were combined before the money used to purchase the
2323 Porter Street
residence was transferred."
at 53. The district court did not suggest that this evidence was
insufficient to create a disputed issue of fact. Rather, the court
refused to accept the proffer on the following grounds:
has not, however, had a chance to respond to this new evidence, nor
indeed does it appear that the plaintiffs provided the Government with
notice of this evidence during the additional discovery period. . . .
TMG's proffer of this evidence is so belated that it would be unfair to
allow its submission.
¶50,513 ], 778 F.Supp. at 53.
partnerships argue that the court erred by refusing to accept the new
evidence. First, they point out the existence of two identically
numbered accounts was first brought out in a declaration filed with the
government's supplemental opposition brief. Thus, they argue, the
evidence that the two accounts had been commingled was perfectly proper
rebuttal. Second, TMG argues that the government could not have been
unfairly surprised because it had in its possession, at least since
1985, the documents revealing that there were two accounts, and that
they had been commingled. Third, TMG states that the submission was not
untimely because Fed.R.Civ.P. 56(b) allows the filing of evidentiary
affidavits until the day of the summary judgment hearing. We agree with
each of these contentions.
government's responses in defense of the district court ruling are not
convincing. The government begins by arguing that the district court did
not abuse its discretion in holding the proffer untimely because the
government did not have time to obtain evidence before the close of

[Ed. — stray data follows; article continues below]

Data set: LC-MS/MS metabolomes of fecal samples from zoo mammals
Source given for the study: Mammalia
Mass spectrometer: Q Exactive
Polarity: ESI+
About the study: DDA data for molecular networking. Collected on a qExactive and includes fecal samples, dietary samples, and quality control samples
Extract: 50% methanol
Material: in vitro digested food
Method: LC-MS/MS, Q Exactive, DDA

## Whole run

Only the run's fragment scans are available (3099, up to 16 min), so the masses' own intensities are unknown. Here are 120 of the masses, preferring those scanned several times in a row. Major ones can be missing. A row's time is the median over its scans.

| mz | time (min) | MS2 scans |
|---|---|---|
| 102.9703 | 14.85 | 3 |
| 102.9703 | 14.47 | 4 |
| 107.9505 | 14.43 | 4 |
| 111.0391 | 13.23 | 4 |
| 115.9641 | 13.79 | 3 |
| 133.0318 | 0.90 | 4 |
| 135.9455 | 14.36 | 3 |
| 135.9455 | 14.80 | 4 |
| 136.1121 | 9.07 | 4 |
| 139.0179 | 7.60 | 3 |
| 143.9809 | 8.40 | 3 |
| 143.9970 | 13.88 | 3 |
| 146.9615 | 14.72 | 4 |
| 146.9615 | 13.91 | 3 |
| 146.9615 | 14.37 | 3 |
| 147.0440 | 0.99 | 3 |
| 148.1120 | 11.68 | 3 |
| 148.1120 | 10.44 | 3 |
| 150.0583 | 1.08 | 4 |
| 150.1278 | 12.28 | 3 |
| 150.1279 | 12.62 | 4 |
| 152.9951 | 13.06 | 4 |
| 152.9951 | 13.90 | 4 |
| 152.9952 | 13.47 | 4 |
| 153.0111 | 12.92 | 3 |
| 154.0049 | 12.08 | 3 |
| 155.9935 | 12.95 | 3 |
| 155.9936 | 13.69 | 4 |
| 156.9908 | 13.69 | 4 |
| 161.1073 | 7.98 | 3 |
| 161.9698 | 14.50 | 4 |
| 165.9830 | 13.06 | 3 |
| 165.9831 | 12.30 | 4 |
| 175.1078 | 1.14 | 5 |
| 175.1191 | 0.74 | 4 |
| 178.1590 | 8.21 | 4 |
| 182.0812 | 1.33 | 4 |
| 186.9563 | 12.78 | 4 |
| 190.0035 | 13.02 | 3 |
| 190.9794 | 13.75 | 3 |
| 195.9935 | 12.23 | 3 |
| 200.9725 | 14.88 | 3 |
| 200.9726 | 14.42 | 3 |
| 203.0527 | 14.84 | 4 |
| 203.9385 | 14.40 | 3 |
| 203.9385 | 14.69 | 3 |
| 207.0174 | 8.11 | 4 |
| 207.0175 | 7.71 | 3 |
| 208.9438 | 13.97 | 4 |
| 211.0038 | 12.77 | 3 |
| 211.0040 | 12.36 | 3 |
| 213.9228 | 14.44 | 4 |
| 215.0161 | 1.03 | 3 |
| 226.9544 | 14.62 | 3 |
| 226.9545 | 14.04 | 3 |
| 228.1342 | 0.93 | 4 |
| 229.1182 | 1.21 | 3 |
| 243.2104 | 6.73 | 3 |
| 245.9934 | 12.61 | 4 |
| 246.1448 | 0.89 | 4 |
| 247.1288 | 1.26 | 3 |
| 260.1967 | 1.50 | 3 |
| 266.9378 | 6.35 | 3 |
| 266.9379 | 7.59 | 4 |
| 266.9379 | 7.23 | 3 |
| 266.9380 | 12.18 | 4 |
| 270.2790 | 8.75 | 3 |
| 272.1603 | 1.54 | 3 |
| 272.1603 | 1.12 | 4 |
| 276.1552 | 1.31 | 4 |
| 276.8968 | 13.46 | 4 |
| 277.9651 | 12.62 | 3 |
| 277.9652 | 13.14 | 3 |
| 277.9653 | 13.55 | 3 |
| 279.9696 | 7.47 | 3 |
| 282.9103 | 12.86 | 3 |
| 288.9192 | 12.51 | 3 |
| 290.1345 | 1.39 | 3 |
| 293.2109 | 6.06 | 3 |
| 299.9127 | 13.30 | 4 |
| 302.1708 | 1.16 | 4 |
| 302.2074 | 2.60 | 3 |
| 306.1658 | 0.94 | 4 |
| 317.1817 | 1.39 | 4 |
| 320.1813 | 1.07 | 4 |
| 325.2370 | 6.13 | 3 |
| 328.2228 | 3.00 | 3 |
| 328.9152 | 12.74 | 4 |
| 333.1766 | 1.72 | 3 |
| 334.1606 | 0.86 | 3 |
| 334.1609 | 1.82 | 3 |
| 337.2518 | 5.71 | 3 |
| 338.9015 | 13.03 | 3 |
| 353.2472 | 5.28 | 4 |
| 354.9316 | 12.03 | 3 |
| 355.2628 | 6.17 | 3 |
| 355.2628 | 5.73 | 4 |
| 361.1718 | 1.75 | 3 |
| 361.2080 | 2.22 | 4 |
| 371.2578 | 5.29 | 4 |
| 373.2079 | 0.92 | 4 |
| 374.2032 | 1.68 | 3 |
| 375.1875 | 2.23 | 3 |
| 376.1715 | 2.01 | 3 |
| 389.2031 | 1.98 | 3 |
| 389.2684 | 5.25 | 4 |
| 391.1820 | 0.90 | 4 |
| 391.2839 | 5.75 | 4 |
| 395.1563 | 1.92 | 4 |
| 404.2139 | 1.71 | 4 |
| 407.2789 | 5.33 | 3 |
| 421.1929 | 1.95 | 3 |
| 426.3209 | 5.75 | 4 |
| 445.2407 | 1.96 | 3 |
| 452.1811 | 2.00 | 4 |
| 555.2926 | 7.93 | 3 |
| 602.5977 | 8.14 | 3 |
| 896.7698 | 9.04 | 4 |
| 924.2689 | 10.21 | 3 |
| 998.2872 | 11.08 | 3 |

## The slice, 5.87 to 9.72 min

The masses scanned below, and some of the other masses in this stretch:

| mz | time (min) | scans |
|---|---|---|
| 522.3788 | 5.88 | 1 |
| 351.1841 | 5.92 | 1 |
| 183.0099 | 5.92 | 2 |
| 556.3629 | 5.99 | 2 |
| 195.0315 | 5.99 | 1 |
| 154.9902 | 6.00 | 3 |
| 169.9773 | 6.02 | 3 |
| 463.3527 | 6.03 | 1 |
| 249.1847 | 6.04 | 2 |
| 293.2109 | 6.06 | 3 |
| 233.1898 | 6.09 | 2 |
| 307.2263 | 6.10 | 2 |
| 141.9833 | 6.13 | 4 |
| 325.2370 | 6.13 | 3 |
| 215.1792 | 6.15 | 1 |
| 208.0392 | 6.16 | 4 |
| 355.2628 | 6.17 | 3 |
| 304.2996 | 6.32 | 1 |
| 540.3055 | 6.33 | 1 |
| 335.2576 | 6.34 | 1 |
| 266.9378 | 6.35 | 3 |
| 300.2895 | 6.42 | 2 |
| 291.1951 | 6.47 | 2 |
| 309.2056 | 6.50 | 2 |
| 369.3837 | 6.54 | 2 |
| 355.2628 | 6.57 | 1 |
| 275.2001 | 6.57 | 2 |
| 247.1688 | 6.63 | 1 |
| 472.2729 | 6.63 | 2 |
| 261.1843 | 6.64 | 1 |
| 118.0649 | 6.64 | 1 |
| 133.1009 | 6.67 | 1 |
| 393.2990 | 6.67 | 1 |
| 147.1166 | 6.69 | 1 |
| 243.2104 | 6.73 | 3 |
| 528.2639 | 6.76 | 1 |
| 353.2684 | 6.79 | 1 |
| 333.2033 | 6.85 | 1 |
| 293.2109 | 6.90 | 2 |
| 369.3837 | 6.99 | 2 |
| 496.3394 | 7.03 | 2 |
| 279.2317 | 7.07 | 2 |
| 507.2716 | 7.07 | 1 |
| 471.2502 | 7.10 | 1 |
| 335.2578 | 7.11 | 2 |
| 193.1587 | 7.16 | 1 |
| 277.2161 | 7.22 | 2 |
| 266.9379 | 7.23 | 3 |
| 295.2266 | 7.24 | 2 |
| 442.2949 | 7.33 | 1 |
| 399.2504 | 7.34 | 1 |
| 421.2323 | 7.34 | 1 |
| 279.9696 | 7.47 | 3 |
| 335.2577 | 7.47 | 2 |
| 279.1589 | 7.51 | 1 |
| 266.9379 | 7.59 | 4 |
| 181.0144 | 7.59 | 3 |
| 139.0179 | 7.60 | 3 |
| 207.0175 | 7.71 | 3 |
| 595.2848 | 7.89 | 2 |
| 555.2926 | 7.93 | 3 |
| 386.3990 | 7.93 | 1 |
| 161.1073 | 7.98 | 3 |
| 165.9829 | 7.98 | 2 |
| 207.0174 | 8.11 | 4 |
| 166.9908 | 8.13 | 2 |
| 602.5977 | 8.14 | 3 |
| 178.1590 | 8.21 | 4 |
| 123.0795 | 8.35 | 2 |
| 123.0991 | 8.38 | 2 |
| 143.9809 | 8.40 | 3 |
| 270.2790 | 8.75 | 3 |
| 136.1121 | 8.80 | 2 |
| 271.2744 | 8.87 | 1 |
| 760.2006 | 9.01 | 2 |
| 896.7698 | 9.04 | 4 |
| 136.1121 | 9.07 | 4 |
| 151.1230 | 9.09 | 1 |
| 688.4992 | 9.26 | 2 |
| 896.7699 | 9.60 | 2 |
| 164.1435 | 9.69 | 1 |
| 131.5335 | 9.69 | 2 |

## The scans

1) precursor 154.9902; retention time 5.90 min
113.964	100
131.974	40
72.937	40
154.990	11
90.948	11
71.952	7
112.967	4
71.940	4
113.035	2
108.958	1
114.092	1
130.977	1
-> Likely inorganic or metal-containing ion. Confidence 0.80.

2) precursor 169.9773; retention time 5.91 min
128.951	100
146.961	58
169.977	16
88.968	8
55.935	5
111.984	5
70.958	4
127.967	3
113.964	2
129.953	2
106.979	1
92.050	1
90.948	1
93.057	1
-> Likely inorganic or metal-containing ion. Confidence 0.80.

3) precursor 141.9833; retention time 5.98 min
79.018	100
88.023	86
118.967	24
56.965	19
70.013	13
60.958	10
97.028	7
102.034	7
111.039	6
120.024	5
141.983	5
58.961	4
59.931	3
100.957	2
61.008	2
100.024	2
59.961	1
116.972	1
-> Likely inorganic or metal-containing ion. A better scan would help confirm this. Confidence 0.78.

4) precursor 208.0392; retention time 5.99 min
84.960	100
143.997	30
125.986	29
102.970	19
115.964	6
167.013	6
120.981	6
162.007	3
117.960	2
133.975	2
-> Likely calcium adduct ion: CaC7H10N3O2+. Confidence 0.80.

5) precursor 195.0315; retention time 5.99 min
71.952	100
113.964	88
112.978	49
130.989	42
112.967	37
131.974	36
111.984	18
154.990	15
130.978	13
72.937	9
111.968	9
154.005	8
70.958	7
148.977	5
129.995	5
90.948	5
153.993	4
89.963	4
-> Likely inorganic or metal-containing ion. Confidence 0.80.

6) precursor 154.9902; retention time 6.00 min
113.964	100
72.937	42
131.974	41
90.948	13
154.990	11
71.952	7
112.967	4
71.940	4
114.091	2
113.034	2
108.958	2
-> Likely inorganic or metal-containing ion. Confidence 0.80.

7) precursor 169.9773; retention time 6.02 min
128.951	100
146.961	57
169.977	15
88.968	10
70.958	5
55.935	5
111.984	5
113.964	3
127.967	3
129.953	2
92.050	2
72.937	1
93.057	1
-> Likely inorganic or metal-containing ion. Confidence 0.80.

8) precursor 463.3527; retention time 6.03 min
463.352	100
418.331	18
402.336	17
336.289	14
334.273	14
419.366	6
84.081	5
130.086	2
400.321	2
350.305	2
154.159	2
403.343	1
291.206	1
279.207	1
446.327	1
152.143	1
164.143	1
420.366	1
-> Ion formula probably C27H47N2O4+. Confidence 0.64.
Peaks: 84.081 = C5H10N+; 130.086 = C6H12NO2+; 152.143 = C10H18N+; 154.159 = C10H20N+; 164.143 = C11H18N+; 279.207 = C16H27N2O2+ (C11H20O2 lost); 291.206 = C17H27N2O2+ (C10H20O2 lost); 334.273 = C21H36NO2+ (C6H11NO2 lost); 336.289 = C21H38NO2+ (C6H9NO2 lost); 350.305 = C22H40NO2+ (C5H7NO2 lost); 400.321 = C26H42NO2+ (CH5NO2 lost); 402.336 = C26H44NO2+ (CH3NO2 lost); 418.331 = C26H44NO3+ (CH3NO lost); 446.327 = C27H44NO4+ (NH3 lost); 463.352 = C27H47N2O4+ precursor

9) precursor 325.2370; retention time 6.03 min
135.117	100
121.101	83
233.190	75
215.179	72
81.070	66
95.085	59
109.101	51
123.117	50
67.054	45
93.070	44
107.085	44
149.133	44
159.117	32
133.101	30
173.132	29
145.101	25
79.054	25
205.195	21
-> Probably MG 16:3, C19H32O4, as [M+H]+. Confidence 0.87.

discovery that would demonstrate that the second
account contained no TMG funds. However, TMG is correct that since the government
first raised the existence of two accounts, it would be unfair to TMG
to accept that evidence without allowing TMG to respond. The district
court was obligated to accept TMG's proper rebuttal once it accepted the
government's new evidence. The district court abused its discretion in
refusing to do so.
argues in the alternative that the documents submitted in support of the
supplemental reply brief could not be considered because they were not
accompanied by an affidavit or sworn to as required by Fed.R.Civ.P.
56(e). The government contends that although the district court did not
rely on this reasoning, this court can uphold the district court on any
available grounds. We decline to affirm the district court's decision on
these grounds. The record below does not suggest that there was a
dispute over the authenticity of the relevant documents, and TMG asserts
that many other documents submitted for consideration by both parties,
and accepted by the district court, were not accompanied by proper
We are not in
a position to assess the merits of TMG's claim to the proceeds from the
sale of the
residence. The record does not disclose whether the two Cayman Islands
accounts were in fact combined, as TMG alleges, nor whether any
commingled funds were subsequently segregated when Markowitz transferred
money from the Cayman Islands to his personal account in
. Thus, we remand to the district court to allow full discovery on the
issue, and to determine whether TMG can trace the proceeds from the sale
2323 Porter Street
back to partnership funds.